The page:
Saint Paul, MN, United States
Saint Paul, MN, United States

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Stefan H.G.,University of Minnesota | Pereira D.L.,00 Lafayette Road
Canadian Journal of Fisheries and Aquatic Sciences | Year: 2010

An empirical model was developed that describes the influence of lake productivity, climate, and morphometry on coldwater fish oxythermal habitat. An oxythermal habitat variable called temperature at 3 mg·L-1 of dissolved oxygen (TDO3) was developed by interpolating the water temperature at a benchmark oxygen concentration (3 mg·L-1) from a temperature-oxygen profile. Coldwater habitat was most available in the least productive lakes (total P < 25 μg·L-1) with the greatest relative depths (geometry ratios < 2 m-0.5) and where mean July air temperatures were less than 17 °C. Species response curves were developed from values of TDO3 measured during the greatest period of oxythermal stress in late summer (maxTDO3). Lake trout was present in lakes with the lowest values of maxTDO3, while cisco was present in lakes with the highest and broadest range of maxTDO3. Projections for a scenario where climate warming (+4 °C in mean July air temperature) was accompanied by eutrophication (doubling of total P) indicated that coldwater fish oxythermal habitat would be devastated in a subset of lakes typical for Minnesota. Protecting deep, unproductive lakes from eutrophication will be a necessary management strategy to ensure that coldwater fish persist in at least some Minnesota lakes after climate warming.

Sietman B.E.,00 Lafayette Road | Hove M.C.,University of Minnesota
American Malacological Bulletin | Year: 2012

Diverse strategies have evolved in freshwater mussels to promote the transfer of their parasitic larvae to host fish. Among these, modification of the mantle as a host attracting lure has been well-documented in the Tribe Lampsilini, but only recently reported in the Tribe Quadrulini. Here we describe mantle modifications and glochidia release behaviors in five quadruline species, including members of the Quadrula quadrula (Rafinesque, 1820), Q. pustulosa (Lea, 1831), and Q. metanevra (Rafinesque, 1820) species groups. Displays were motionless and consisted of inflated mantle tissue surrounding the excurrent aperture. Gross display morphology was largely variable among species: Q. fragosa (Conrad, 1835) and Tritogonia verrucosa (Rafinesque, 1820) had relatively large, uniquely shaped displays; Cyclonaias tuberculata (Rafinesque, 1820) and Q. pustulosa had smaller, stomate-shaped displays; and Q. metanevra had a diminutive, polyp-like display. Cyclonaias tuberculata exhibited a bimodal host infection strategy where individuals had either a mantle display or released a gelatinous conglutinate. Quadrula pustulosa and Q. metanevra expelled glochidia in a forceful burst when their displays were touched. Quadruline mantle displays do not clearly mimic identifiable aquatic organisms suggesting they may represent non-specific food items to their fish hosts.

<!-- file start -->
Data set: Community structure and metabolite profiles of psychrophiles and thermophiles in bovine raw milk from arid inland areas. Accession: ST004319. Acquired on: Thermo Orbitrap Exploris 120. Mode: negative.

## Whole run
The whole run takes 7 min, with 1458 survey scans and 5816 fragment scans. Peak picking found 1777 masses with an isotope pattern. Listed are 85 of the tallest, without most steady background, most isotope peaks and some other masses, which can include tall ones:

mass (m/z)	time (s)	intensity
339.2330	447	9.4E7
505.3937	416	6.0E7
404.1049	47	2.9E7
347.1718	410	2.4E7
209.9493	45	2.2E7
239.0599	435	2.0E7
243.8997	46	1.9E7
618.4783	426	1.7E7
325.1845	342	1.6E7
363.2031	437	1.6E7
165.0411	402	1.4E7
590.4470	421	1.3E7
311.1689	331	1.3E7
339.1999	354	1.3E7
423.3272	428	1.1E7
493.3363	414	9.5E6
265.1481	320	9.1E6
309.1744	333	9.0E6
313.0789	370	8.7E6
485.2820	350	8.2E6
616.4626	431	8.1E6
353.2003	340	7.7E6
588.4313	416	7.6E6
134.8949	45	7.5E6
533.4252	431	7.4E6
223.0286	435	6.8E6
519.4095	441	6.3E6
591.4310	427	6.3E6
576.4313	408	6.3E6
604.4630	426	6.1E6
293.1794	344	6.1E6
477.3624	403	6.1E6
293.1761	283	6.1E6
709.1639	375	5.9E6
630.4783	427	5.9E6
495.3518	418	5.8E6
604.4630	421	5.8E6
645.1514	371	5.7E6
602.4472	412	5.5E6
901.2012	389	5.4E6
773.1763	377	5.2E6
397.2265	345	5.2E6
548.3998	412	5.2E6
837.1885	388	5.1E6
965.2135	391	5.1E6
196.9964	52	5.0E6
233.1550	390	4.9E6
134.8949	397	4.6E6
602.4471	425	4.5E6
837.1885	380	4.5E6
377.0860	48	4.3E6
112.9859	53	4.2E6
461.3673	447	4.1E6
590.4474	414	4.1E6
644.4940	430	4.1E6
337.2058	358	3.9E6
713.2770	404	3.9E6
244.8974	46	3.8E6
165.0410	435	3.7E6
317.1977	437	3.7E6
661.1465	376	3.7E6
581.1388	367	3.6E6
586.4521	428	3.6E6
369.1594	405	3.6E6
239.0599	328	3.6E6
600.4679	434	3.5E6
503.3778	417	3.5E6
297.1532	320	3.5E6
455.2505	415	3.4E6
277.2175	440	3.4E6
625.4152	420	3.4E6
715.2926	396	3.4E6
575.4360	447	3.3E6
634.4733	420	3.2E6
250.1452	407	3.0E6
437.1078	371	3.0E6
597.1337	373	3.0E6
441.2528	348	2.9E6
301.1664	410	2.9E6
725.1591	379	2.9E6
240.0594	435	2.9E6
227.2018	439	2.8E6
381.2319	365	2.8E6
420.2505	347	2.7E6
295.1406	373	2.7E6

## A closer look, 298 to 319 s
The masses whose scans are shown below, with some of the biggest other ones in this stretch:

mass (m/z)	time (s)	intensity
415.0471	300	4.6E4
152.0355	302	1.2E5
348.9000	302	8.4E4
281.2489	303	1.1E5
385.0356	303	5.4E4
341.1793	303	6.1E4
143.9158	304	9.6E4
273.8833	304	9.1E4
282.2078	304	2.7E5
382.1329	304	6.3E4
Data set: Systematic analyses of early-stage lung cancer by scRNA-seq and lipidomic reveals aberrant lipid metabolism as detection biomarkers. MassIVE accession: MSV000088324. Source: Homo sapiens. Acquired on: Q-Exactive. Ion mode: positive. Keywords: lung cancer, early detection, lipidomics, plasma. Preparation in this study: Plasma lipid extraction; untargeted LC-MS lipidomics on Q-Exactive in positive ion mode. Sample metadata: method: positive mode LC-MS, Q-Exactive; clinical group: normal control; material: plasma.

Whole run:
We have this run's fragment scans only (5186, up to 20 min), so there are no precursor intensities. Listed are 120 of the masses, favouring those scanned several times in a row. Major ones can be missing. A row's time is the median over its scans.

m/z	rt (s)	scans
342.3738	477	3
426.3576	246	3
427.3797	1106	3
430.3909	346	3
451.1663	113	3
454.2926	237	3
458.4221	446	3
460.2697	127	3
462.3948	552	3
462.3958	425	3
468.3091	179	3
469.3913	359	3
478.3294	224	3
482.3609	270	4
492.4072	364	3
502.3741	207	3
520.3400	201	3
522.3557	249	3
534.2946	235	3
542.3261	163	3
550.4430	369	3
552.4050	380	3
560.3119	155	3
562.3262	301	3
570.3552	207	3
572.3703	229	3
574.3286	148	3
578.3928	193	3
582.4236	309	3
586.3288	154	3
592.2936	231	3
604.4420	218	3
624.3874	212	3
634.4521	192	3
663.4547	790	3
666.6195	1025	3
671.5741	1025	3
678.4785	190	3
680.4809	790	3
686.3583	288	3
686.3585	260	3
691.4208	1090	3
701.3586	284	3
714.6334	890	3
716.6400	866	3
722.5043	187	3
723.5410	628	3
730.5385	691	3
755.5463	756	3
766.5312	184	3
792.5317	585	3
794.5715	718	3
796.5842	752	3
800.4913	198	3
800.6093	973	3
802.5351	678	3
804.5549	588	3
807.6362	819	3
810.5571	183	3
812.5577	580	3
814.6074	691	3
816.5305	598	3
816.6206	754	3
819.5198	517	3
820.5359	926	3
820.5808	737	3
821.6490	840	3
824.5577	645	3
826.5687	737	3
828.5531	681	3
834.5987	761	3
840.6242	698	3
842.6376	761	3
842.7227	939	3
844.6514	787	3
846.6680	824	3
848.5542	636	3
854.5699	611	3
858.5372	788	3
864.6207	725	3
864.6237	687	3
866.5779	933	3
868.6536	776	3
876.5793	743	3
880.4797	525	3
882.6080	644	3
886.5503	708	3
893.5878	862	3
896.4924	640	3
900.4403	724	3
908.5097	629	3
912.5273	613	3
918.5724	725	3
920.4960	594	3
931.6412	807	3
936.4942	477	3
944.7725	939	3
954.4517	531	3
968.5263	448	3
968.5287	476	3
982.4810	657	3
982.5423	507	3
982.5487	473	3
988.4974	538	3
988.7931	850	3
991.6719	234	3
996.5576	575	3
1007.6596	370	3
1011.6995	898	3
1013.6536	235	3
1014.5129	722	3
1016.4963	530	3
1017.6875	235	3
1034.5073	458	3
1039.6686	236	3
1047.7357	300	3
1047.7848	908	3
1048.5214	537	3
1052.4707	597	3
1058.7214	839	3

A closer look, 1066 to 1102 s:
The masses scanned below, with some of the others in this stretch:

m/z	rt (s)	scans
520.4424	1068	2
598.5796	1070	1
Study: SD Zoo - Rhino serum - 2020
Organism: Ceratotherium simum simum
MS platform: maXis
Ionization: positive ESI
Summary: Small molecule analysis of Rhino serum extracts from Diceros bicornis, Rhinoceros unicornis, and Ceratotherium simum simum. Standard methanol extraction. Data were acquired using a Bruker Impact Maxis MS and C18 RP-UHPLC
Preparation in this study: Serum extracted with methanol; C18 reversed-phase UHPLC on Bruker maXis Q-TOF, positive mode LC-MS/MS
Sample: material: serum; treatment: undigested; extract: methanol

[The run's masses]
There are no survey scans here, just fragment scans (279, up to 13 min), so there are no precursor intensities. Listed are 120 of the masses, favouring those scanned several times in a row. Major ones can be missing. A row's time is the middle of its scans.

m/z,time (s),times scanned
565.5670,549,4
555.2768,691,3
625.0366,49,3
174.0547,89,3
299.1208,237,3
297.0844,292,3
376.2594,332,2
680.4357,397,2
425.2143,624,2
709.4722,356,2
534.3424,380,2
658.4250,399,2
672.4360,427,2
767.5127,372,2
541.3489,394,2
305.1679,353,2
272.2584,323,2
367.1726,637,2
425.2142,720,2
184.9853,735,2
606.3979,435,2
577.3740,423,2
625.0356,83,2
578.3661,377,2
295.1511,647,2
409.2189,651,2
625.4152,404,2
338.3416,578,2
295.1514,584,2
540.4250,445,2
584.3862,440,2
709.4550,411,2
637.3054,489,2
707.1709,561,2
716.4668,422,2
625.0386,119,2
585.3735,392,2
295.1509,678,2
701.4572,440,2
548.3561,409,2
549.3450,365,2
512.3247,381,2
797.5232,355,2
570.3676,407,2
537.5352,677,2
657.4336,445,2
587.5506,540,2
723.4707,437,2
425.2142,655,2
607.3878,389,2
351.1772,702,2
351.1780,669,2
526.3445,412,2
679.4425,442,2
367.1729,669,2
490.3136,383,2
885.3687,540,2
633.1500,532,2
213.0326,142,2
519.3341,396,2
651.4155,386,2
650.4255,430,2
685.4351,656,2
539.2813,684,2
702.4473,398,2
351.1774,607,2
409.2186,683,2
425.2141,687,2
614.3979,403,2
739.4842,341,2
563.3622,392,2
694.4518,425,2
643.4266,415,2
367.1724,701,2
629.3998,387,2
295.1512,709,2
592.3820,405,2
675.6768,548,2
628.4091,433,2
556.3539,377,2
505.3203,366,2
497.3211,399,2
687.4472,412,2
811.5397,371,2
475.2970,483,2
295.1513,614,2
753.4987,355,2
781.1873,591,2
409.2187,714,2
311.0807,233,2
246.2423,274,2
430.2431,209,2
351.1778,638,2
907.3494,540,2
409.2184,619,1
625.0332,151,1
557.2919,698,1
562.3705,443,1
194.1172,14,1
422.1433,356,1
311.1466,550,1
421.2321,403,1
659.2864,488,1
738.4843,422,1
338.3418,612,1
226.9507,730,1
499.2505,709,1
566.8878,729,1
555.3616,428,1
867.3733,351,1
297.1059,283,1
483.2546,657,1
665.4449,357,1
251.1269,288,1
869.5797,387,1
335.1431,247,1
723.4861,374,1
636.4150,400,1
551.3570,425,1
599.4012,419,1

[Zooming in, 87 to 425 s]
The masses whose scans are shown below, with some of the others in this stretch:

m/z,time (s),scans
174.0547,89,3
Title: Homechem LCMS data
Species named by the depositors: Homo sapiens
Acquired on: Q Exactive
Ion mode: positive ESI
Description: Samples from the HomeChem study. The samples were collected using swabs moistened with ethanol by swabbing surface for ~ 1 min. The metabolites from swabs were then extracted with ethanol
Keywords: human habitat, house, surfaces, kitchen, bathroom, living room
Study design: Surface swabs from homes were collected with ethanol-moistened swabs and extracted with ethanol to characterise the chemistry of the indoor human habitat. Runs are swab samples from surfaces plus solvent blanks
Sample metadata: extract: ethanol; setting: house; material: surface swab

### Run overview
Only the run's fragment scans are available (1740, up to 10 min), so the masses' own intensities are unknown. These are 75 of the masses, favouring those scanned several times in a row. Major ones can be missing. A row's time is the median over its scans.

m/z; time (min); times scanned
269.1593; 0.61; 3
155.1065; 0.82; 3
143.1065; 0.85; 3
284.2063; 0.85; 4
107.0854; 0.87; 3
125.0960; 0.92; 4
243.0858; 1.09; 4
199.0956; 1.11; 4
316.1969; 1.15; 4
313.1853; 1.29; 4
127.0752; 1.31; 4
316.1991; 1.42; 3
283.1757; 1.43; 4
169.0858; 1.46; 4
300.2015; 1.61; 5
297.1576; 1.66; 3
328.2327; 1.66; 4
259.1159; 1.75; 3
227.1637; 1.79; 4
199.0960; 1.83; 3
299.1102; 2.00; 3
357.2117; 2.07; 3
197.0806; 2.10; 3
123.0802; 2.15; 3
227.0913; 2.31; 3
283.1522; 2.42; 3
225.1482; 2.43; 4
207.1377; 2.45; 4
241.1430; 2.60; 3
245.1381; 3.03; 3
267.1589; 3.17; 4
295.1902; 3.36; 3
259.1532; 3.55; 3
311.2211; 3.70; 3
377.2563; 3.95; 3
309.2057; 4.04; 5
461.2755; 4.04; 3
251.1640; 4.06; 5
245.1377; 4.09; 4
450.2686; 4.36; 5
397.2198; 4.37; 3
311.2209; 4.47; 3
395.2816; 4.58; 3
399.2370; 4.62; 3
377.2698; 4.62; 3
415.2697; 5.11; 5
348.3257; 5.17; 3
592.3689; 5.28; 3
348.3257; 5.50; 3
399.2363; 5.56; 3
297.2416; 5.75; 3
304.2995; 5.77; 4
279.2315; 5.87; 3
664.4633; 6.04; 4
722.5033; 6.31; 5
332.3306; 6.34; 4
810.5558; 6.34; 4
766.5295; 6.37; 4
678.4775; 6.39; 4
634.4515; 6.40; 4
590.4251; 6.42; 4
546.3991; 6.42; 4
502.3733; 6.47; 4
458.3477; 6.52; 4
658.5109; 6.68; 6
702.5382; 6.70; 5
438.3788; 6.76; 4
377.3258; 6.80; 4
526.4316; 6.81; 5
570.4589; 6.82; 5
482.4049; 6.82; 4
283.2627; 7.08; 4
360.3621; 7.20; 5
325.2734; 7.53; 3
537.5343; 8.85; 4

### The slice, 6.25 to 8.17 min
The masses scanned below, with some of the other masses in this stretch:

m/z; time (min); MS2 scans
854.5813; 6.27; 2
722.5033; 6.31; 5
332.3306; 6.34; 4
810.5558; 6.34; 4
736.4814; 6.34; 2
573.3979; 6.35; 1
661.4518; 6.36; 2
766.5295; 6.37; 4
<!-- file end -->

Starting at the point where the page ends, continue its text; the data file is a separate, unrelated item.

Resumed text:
Ahrenstorff T.D.,University of Minnesota | Hrabik T.R.,University of Minnesota | Pereira D.L.,00 Lafayette Road
Oecologia | Year: 2013

The movement patterns and body size of fishes are influenced by a host of physical and biological conditions, including temperature and oxygen, prey densities and foraging potential, growth optimization, and predation risk. Our objectives were to (1) investigate variability in vertical movement patterns of cisco (Coregonus artedi) in a variety of inland lakes using hydroacoustics, (2) explore the causal mechanisms influencing movements through the use of temperature/oxygen, foraging, growth, and predation risk models, and (3) examine factors that may contribute to variations in cisco body size by considering all available information. Our results show that cisco vertical movements vary substantially, with different populations performing normal diel vertical migrations (DVM), no DVM, and reverse DVM in lakes throughout Minnesota and northern Wisconsin, USA. Cisco populations with the smallest body size were found in lakes with lower zooplankton densities. These smaller fish showed movements to areas of highest foraging or growth potential during the day and night, despite moving out of preferred temperature and oxygen conditions and into areas of highest predation risk. In lakes with higher zooplankton densities, cisco grew larger and had movements more consistent with behavioral thermoregulation and predator avoidance, while remaining in areas with less than maximum foraging and growth potential. Furthermore, the composition of potential prey items present in each lake was also important. Cisco that performed reverse DVM consumed mostly copepods and cladocerans, while cisco that exhibited normal DVM or no migration consumed proportionally more macro-zooplankton species. Overall, our results show previously undocumented variation in migration patterns of a fish species, the mechanisms underlying those movements, and the potential impact on their growth potential. © 2013 Springer-Verlag Berlin Heidelberg.

Pierce R.B.,Grand Rapids | Tomcko C.M.,Grand Rapids | Pereira D.L.,00 Lafayette Road | Staples D.F.,00 Lafayette Road
Transactions of the American Fisheries Society | Year: 2010